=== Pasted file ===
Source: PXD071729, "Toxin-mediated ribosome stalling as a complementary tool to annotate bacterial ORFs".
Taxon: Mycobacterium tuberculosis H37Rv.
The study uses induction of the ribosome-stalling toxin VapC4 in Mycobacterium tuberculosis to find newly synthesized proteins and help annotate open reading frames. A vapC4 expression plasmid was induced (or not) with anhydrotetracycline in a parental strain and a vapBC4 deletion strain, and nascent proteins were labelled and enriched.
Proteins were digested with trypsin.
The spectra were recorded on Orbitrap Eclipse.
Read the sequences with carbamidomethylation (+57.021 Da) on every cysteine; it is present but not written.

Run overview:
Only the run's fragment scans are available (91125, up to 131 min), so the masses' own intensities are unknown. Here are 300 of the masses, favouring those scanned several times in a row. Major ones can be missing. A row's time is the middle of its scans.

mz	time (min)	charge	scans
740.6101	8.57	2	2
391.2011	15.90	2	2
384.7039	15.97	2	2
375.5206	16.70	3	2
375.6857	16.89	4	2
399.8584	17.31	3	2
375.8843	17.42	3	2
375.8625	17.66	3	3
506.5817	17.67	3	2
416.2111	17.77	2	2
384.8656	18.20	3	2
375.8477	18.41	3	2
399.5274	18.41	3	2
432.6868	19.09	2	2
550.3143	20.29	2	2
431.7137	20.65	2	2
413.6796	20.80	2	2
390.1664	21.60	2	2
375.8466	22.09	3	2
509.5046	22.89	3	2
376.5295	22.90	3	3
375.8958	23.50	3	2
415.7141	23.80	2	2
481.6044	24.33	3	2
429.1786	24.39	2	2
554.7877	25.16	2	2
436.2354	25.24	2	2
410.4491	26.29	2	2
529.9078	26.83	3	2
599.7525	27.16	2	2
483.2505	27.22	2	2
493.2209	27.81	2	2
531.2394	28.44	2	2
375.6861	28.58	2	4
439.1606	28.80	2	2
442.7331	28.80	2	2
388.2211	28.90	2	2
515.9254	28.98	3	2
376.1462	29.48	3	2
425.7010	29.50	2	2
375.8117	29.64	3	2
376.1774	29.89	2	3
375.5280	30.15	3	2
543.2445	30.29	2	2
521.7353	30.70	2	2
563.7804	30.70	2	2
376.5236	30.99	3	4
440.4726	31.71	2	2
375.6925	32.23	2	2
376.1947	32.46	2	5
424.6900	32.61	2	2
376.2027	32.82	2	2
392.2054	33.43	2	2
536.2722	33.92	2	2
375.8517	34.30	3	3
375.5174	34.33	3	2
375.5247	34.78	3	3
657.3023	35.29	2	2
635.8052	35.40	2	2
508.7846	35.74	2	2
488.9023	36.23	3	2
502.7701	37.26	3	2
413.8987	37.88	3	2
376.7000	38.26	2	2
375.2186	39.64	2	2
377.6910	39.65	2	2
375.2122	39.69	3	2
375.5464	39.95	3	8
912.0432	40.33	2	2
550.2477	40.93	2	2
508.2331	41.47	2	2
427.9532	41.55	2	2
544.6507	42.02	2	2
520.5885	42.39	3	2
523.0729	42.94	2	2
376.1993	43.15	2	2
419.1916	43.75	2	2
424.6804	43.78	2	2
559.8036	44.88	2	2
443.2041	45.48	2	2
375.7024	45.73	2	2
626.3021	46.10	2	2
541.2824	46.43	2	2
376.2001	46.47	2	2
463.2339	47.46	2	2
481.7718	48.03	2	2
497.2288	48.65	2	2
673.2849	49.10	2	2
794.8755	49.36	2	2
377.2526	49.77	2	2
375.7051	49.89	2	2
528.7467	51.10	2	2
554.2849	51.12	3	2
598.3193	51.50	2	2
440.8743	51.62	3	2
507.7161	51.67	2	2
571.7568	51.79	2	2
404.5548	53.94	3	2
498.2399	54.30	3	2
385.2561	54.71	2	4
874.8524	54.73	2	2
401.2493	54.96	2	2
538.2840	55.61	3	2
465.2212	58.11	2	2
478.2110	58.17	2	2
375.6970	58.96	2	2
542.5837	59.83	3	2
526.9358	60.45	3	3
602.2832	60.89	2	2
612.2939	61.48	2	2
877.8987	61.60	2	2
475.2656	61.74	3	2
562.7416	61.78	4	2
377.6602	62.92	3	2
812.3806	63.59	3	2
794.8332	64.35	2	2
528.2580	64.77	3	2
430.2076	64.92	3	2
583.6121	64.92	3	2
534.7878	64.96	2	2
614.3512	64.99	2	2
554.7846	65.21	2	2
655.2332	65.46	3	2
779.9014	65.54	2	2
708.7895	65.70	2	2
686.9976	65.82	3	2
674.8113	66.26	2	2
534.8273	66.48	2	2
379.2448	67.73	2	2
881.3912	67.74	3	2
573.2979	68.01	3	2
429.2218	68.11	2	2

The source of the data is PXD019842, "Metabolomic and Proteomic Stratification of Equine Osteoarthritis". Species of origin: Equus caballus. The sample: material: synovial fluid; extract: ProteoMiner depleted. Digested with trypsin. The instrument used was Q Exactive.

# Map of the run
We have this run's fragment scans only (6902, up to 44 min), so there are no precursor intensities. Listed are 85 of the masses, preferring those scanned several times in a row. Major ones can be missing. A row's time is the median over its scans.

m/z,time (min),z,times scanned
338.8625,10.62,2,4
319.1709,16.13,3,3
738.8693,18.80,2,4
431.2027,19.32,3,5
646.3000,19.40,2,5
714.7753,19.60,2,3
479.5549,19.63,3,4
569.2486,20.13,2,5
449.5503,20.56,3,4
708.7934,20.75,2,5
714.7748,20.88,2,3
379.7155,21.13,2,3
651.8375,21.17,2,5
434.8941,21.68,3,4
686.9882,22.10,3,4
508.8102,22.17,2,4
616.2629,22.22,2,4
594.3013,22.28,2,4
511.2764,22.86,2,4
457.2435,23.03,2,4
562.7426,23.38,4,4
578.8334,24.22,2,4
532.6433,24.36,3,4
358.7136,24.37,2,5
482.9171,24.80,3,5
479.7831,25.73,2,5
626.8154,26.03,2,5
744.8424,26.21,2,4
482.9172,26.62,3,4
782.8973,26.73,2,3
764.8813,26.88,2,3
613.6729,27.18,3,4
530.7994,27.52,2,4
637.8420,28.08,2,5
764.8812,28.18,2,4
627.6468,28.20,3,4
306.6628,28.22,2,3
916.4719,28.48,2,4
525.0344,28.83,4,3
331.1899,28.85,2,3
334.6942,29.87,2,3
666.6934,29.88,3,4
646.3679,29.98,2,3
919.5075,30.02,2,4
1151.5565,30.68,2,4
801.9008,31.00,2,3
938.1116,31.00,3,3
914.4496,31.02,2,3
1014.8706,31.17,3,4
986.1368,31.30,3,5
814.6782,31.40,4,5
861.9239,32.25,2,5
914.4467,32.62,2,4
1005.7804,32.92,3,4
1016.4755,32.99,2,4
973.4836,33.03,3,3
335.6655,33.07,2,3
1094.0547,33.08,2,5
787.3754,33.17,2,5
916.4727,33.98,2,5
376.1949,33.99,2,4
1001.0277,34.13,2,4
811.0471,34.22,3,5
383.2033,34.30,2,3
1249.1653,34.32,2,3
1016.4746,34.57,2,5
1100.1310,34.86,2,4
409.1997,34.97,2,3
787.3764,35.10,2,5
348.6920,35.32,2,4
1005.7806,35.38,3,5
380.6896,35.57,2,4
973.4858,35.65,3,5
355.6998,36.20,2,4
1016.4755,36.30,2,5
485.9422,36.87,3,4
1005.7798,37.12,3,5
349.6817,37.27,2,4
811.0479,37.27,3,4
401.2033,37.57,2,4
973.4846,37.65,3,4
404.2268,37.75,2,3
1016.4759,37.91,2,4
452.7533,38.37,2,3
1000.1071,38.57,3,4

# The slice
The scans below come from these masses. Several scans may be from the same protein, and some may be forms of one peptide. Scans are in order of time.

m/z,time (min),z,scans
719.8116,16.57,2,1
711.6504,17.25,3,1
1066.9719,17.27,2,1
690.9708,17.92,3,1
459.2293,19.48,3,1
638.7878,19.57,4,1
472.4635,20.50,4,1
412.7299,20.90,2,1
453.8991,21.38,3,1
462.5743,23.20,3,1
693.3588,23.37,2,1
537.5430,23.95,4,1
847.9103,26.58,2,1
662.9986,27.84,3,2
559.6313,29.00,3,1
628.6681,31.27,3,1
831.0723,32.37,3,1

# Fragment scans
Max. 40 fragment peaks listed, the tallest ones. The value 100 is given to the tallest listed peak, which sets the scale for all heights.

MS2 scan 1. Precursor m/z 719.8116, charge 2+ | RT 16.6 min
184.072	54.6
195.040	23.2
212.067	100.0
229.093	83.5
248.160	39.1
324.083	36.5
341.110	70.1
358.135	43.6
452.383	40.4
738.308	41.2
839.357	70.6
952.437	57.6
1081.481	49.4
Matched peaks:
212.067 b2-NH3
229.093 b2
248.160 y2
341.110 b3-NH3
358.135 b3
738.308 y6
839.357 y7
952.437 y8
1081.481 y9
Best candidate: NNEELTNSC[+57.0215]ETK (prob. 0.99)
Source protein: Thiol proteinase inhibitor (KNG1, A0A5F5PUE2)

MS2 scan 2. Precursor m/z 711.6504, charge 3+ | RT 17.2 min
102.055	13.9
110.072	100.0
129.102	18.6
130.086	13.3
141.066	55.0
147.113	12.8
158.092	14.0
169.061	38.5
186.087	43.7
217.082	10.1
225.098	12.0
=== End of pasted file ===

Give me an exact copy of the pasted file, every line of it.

Source: PXD071729, "Toxin-mediated ribosome stalling as a complementary tool to annotate bacterial ORFs".
Taxon: Mycobacterium tuberculosis H37Rv.
The study uses induction of the ribosome-stalling toxin VapC4 in Mycobacterium tuberculosis to find newly synthesized proteins and help annotate open reading frames. A vapC4 expression plasmid was induced (or not) with anhydrotetracycline in a parental strain and a vapBC4 deletion strain, and nascent proteins were labelled and enriched.
Proteins were digested with trypsin.
The spectra were recorded on Orbitrap Eclipse.
Read the sequences with carbamidomethylation (+57.021 Da) on every cysteine; it is present but not written.

Run overview:
Only the run's fragment scans are available (91125, up to 131 min), so the masses' own intensities are unknown. Here are 300 of the masses, favouring those scanned several times in a row. Major ones can be missing. A row's time is the middle of its scans.

mz	time (min)	charge	scans
740.6101	8.57	2	2
391.2011	15.90	2	2
384.7039	15.97	2	2
375.5206	16.70	3	2
375.6857	16.89	4	2
399.8584	17.31	3	2
375.8843	17.42	3	2
375.8625	17.66	3	3
506.5817	17.67	3	2
416.2111	17.77	2	2
384.8656	18.20	3	2
375.8477	18.41	3	2
399.5274	18.41	3	2
432.6868	19.09	2	2
550.3143	20.29	2	2
431.7137	20.65	2	2
413.6796	20.80	2	2
390.1664	21.60	2	2
375.8466	22.09	3	2
509.5046	22.89	3	2
376.5295	22.90	3	3
375.8958	23.50	3	2
415.7141	23.80	2	2
481.6044	24.33	3	2
429.1786	24.39	2	2
554.7877	25.16	2	2
436.2354	25.24	2	2
410.4491	26.29	2	2
529.9078	26.83	3	2
599.7525	27.16	2	2
483.2505	27.22	2	2
493.2209	27.81	2	2
531.2394	28.44	2	2
375.6861	28.58	2	4
439.1606	28.80	2	2
442.7331	28.80	2	2
388.2211	28.90	2	2
515.9254	28.98	3	2
376.1462	29.48	3	2
425.7010	29.50	2	2
375.8117	29.64	3	2
376.1774	29.89	2	3
375.5280	30.15	3	2
543.2445	30.29	2	2
521.7353	30.70	2	2
563.7804	30.70	2	2
376.5236	30.99	3	4
440.4726	31.71	2	2
375.6925	32.23	2	2
376.1947	32.46	2	5
424.6900	32.61	2	2
376.2027	32.82	2	2
392.2054	33.43	2	2
536.2722	33.92	2	2
375.8517	34.30	3	3
375.5174	34.33	3	2
375.5247	34.78	3	3
657.3023	35.29	2	2
635.8052	35.40	2	2
508.7846	35.74	2	2
488.9023	36.23	3	2
502.7701	37.26	3	2
413.8987	37.88	3	2
376.7000	38.26	2	2
375.2186	39.64	2	2
377.6910	39.65	2	2
375.2122	39.69	3	2
375.5464	39.95	3	8
912.0432	40.33	2	2
550.2477	40.93	2	2
508.2331	41.47	2	2
427.9532	41.55	2	2
544.6507	42.02	2	2
520.5885	42.39	3	2
523.0729	42.94	2	2
376.1993	43.15	2	2
419.1916	43.75	2	2
424.6804	43.78	2	2
559.8036	44.88	2	2
443.2041	45.48	2	2
375.7024	45.73	2	2
626.3021	46.10	2	2
541.2824	46.43	2	2
376.2001	46.47	2	2
463.2339	47.46	2	2
481.7718	48.03	2	2
497.2288	48.65	2	2
673.2849	49.10	2	2
794.8755	49.36	2	2
377.2526	49.77	2	2
375.7051	49.89	2	2
528.7467	51.10	2	2
554.2849	51.12	3	2
598.3193	51.50	2	2
440.8743	51.62	3	2
507.7161	51.67	2	2
571.7568	51.79	2	2
404.5548	53.94	3	2
498.2399	54.30	3	2
385.2561	54.71	2	4
874.8524	54.73	2	2
401.2493	54.96	2	2
538.2840	55.61	3	2
465.2212	58.11	2	2
478.2110	58.17	2	2
375.6970	58.96	2	2
542.5837	59.83	3	2
526.9358	60.45	3	3
602.2832	60.89	2	2
612.2939	61.48	2	2
877.8987	61.60	2	2
475.2656	61.74	3	2
562.7416	61.78	4	2
377.6602	62.92	3	2
812.3806	63.59	3	2
794.8332	64.35	2	2
528.2580	64.77	3	2
430.2076	64.92	3	2
583.6121	64.92	3	2
534.7878	64.96	2	2
614.3512	64.99	2	2
554.7846	65.21	2	2
655.2332	65.46	3	2
779.9014	65.54	2	2
708.7895	65.70	2	2
686.9976	65.82	3	2
674.8113	66.26	2	2
534.8273	66.48	2	2
379.2448	67.73	2	2
881.3912	67.74	3	2
573.2979	68.01	3	2
429.2218	68.11	2	2

The source of the data is PXD019842, "Metabolomic and Proteomic Stratification of Equine Osteoarthritis". Species of origin: Equus caballus. The sample: material: synovial fluid; extract: ProteoMiner depleted. Digested with trypsin. The instrument used was Q Exactive.

# Map of the run
We have this run's fragment scans only (6902, up to 44 min), so there are no precursor intensities. Listed are 85 of the masses, preferring those scanned several times in a row. Major ones can be missing. A row's time is the median over its scans.

m/z,time (min),z,times scanned
338.8625,10.62,2,4
319.1709,16.13,3,3
738.8693,18.80,2,4
431.2027,19.32,3,5
646.3000,19.40,2,5
714.7753,19.60,2,3
479.5549,19.63,3,4
569.2486,20.13,2,5
449.5503,20.56,3,4
708.7934,20.75,2,5
714.7748,20.88,2,3
379.7155,21.13,2,3
651.8375,21.17,2,5
434.8941,21.68,3,4
686.9882,22.10,3,4
508.8102,22.17,2,4
616.2629,22.22,2,4
594.3013,22.28,2,4
511.2764,22.86,2,4
457.2435,23.03,2,4
562.7426,23.38,4,4
578.8334,24.22,2,4
532.6433,24.36,3,4
358.7136,24.37,2,5
482.9171,24.80,3,5
479.7831,25.73,2,5
626.8154,26.03,2,5
744.8424,26.21,2,4
482.9172,26.62,3,4
782.8973,26.73,2,3
764.8813,26.88,2,3
613.6729,27.18,3,4
530.7994,27.52,2,4
637.8420,28.08,2,5
764.8812,28.18,2,4
627.6468,28.20,3,4
306.6628,28.22,2,3
916.4719,28.48,2,4
525.0344,28.83,4,3
331.1899,28.85,2,3
334.6942,29.87,2,3
666.6934,29.88,3,4
646.3679,29.98,2,3
919.5075,30.02,2,4
1151.5565,30.68,2,4
801.9008,31.00,2,3
938.1116,31.00,3,3
914.4496,31.02,2,3
1014.8706,31.17,3,4
986.1368,31.30,3,5
814.6782,31.40,4,5
861.9239,32.25,2,5
914.4467,32.62,2,4
1005.7804,32.92,3,4
1016.4755,32.99,2,4
973.4836,33.03,3,3
335.6655,33.07,2,3
1094.0547,33.08,2,5
787.3754,33.17,2,5
916.4727,33.98,2,5
376.1949,33.99,2,4
1001.0277,34.13,2,4
811.0471,34.22,3,5
383.2033,34.30,2,3
1249.1653,34.32,2,3
1016.4746,34.57,2,5
1100.1310,34.86,2,4
409.1997,34.97,2,3
787.3764,35.10,2,5
348.6920,35.32,2,4
1005.7806,35.38,3,5
380.6896,35.57,2,4
973.4858,35.65,3,5
355.6998,36.20,2,4
1016.4755,36.30,2,5
485.9422,36.87,3,4
1005.7798,37.12,3,5
349.6817,37.27,2,4
811.0479,37.27,3,4
401.2033,37.57,2,4
973.4846,37.65,3,4
404.2268,37.75,2,3
1016.4759,37.91,2,4
452.7533,38.37,2,3
1000.1071,38.57,3,4

# The slice
The scans below come from these masses. Several scans may be from the same protein, and some may be forms of one peptide. Scans are in order of time.

m/z,time (min),z,scans
719.8116,16.57,2,1
711.6504,17.25,3,1
1066.9719,17.27,2,1
690.9708,17.92,3,1
459.2293,19.48,3,1
638.7878,19.57,4,1
472.4635,20.50,4,1
412.7299,20.90,2,1
453.8991,21.38,3,1
462.5743,23.20,3,1
693.3588,23.37,2,1
537.5430,23.95,4,1
847.9103,26.58,2,1
662.9986,27.84,3,2
559.6313,29.00,3,1
628.6681,31.27,3,1
831.0723,32.37,3,1

# Fragment scans
Max. 40 fragment peaks listed, the tallest ones. The value 100 is given to the tallest listed peak, which sets the scale for all heights.

MS2 scan 1. Precursor m/z 719.8116, charge 2+ | RT 16.6 min
184.072	54.6
195.040	23.2
212.067	100.0
229.093	83.5
248.160	39.1
324.083	36.5
341.110	70.1
358.135	43.6
452.383	40.4
738.308	41.2
839.357	70.6
952.437	57.6
1081.481	49.4
Matched peaks:
212.067 b2-NH3
229.093 b2
248.160 y2
341.110 b3-NH3
358.135 b3
738.308 y6
839.357 y7
952.437 y8
1081.481 y9
Best candidate: NNEELTNSC[+57.0215]ETK (prob. 0.99)
Source protein: Thiol proteinase inhibitor (KNG1, A0A5F5PUE2)

MS2 scan 2. Precursor m/z 711.6504, charge 3+ | RT 17.2 min
102.055	13.9
110.072	100.0
129.102	18.6
130.086	13.3
141.066	55.0
147.113	12.8
158.092	14.0
169.061	38.5
186.087	43.7
217.082	10.1
225.098	12.0